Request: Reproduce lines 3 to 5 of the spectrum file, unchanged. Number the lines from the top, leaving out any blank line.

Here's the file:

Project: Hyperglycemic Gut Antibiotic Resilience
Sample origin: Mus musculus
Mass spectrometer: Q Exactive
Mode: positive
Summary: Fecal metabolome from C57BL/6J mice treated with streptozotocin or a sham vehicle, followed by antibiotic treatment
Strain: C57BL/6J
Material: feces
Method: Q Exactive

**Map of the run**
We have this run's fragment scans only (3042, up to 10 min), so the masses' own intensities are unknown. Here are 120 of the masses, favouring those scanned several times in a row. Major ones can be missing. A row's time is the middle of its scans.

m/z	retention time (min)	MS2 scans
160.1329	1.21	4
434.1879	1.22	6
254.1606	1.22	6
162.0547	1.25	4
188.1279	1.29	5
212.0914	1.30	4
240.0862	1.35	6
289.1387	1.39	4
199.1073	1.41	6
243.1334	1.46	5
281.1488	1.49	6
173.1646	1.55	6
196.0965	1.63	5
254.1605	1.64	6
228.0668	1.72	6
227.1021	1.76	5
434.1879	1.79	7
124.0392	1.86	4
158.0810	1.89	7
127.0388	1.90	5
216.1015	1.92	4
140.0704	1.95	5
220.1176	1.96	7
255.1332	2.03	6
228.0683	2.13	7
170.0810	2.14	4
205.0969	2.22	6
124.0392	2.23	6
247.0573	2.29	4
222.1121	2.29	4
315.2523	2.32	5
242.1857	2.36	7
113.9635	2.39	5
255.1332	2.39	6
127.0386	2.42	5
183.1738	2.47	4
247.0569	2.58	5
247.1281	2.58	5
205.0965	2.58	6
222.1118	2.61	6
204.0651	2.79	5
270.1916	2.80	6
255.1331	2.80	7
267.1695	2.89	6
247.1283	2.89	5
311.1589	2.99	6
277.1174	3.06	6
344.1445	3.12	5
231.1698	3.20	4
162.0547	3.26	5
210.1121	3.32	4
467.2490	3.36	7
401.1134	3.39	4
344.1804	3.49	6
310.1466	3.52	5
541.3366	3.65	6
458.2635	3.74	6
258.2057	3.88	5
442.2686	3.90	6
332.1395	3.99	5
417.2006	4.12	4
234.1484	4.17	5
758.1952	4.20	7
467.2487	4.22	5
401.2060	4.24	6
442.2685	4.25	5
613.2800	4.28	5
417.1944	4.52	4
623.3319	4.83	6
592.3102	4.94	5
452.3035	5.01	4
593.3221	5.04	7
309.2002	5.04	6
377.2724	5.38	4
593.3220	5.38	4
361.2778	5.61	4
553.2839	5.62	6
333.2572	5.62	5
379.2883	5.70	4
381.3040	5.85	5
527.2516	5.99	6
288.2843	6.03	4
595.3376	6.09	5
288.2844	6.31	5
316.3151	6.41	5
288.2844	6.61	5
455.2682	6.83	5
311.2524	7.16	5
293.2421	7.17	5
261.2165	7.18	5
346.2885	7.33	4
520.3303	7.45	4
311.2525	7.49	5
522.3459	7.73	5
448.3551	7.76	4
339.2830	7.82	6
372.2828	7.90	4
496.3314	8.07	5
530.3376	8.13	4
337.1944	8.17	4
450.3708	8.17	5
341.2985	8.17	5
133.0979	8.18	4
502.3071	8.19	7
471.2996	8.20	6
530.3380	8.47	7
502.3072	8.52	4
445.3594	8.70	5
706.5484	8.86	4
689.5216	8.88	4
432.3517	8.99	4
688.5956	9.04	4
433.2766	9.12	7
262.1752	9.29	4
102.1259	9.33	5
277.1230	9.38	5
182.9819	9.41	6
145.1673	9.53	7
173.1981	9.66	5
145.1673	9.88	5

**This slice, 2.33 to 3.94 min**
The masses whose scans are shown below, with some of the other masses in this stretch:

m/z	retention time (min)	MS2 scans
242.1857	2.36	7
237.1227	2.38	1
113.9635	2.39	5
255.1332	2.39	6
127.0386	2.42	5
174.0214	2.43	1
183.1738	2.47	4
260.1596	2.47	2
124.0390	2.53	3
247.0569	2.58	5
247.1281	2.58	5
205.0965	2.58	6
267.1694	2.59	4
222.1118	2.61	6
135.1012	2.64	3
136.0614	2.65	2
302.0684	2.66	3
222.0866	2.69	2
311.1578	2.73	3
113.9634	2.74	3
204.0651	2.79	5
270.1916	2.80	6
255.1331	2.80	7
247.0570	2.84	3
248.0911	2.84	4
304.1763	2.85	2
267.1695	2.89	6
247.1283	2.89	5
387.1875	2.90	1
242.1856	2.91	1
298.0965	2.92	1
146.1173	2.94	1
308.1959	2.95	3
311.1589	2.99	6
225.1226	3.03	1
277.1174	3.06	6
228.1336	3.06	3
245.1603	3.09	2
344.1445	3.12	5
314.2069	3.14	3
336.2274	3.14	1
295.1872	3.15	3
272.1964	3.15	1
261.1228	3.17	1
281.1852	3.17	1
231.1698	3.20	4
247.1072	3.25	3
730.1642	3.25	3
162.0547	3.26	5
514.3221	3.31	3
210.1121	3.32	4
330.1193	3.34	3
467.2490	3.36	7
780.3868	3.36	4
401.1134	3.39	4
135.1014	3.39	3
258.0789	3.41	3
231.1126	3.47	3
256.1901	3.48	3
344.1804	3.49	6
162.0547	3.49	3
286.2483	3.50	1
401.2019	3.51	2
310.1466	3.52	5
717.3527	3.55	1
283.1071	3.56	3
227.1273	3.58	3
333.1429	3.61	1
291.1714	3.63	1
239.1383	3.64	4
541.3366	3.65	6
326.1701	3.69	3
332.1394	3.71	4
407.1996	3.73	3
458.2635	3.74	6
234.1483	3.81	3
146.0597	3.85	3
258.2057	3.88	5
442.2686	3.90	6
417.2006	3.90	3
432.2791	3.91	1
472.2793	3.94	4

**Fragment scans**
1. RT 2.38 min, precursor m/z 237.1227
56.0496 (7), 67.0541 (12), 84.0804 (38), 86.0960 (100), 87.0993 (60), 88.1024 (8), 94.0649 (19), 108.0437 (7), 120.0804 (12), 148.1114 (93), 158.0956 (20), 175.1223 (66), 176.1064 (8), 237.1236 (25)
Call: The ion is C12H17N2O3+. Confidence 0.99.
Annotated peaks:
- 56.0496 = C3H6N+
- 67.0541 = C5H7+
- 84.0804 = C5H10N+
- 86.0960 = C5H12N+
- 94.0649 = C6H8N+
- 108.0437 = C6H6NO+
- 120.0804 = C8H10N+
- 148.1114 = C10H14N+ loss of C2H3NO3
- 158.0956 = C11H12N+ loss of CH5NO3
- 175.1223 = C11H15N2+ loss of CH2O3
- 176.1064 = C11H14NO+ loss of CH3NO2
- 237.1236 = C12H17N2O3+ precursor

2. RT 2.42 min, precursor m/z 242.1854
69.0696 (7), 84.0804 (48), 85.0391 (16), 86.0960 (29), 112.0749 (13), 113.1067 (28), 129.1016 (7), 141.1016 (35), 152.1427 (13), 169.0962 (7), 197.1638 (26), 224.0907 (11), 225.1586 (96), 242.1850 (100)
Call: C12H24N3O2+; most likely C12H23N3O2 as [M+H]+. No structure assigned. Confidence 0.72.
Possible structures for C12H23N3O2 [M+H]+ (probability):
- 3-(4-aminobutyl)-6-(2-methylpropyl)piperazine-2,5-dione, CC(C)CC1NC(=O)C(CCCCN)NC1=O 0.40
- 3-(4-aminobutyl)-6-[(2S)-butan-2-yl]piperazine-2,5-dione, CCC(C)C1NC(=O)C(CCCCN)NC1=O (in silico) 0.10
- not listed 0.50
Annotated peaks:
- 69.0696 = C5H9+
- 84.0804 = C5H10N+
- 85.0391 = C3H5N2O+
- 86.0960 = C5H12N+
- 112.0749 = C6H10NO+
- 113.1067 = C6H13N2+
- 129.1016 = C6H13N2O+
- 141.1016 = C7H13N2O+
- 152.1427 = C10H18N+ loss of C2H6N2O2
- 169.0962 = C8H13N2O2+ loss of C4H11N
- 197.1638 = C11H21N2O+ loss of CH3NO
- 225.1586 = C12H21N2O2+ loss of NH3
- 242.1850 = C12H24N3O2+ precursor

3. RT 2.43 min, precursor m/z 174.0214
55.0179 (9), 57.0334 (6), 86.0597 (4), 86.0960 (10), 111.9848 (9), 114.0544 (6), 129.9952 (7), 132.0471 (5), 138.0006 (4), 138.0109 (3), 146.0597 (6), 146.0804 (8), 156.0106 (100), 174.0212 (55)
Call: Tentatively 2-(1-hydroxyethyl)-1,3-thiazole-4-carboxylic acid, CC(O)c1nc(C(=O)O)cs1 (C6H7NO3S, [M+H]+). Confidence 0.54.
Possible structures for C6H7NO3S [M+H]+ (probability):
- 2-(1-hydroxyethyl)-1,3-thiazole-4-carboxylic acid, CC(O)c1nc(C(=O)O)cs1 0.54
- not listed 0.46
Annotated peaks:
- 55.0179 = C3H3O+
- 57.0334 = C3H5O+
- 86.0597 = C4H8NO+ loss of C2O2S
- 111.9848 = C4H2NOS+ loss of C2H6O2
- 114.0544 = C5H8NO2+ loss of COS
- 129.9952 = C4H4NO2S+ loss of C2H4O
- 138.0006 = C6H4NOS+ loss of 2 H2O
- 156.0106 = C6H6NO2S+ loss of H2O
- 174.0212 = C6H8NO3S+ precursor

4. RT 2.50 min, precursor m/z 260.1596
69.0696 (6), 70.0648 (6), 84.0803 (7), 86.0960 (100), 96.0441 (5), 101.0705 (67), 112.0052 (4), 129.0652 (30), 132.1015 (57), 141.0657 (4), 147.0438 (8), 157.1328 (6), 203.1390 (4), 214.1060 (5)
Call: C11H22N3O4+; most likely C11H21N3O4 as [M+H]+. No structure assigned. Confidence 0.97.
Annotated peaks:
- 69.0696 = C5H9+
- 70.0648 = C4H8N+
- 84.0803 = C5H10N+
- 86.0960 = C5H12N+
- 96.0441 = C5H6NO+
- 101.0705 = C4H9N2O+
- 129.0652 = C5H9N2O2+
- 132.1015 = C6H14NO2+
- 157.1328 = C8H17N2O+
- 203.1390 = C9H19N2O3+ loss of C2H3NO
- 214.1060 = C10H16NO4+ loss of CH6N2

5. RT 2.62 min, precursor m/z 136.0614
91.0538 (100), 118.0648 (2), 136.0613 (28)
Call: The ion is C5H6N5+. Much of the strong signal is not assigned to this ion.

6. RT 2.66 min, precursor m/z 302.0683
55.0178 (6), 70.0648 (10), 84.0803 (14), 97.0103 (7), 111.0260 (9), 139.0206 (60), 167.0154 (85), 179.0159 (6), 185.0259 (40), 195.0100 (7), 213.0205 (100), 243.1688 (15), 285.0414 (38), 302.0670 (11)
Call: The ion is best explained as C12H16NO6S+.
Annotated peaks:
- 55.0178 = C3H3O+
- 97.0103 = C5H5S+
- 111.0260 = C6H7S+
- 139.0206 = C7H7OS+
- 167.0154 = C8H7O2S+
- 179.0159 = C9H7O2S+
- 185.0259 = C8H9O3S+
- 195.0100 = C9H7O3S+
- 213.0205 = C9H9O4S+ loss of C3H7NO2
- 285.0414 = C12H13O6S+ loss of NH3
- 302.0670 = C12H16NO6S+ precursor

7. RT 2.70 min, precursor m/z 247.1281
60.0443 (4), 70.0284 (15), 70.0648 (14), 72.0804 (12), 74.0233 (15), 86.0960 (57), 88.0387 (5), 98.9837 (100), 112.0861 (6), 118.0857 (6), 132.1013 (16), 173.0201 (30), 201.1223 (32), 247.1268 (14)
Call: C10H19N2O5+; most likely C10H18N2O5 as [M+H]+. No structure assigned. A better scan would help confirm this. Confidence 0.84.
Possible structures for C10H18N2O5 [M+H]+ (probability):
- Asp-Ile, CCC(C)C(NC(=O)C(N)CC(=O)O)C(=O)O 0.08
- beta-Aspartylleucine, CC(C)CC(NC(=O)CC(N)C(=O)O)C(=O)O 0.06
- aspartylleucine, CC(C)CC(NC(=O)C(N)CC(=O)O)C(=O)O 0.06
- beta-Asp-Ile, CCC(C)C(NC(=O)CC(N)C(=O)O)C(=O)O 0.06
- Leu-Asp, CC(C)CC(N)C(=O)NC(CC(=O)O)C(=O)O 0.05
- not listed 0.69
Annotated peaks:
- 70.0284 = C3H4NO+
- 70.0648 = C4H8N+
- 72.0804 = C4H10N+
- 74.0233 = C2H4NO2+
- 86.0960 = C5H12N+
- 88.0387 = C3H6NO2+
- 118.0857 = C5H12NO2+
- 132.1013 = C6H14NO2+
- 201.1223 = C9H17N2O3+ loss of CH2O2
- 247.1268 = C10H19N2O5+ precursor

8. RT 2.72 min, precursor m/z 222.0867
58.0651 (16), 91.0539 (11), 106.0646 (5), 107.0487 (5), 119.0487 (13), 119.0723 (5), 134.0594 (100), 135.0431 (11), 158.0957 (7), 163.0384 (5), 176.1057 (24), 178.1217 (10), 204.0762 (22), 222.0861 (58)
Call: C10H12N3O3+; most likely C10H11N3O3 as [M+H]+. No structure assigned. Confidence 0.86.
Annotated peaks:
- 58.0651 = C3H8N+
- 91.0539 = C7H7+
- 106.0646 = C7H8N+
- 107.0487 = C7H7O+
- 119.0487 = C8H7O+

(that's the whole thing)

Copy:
Mass spectrometer: Q Exactive
Mode: positive
Summary: Fecal metabolome from C57BL/6J mice treated with streptozotocin or a sham vehicle, followed by antibiotic treatment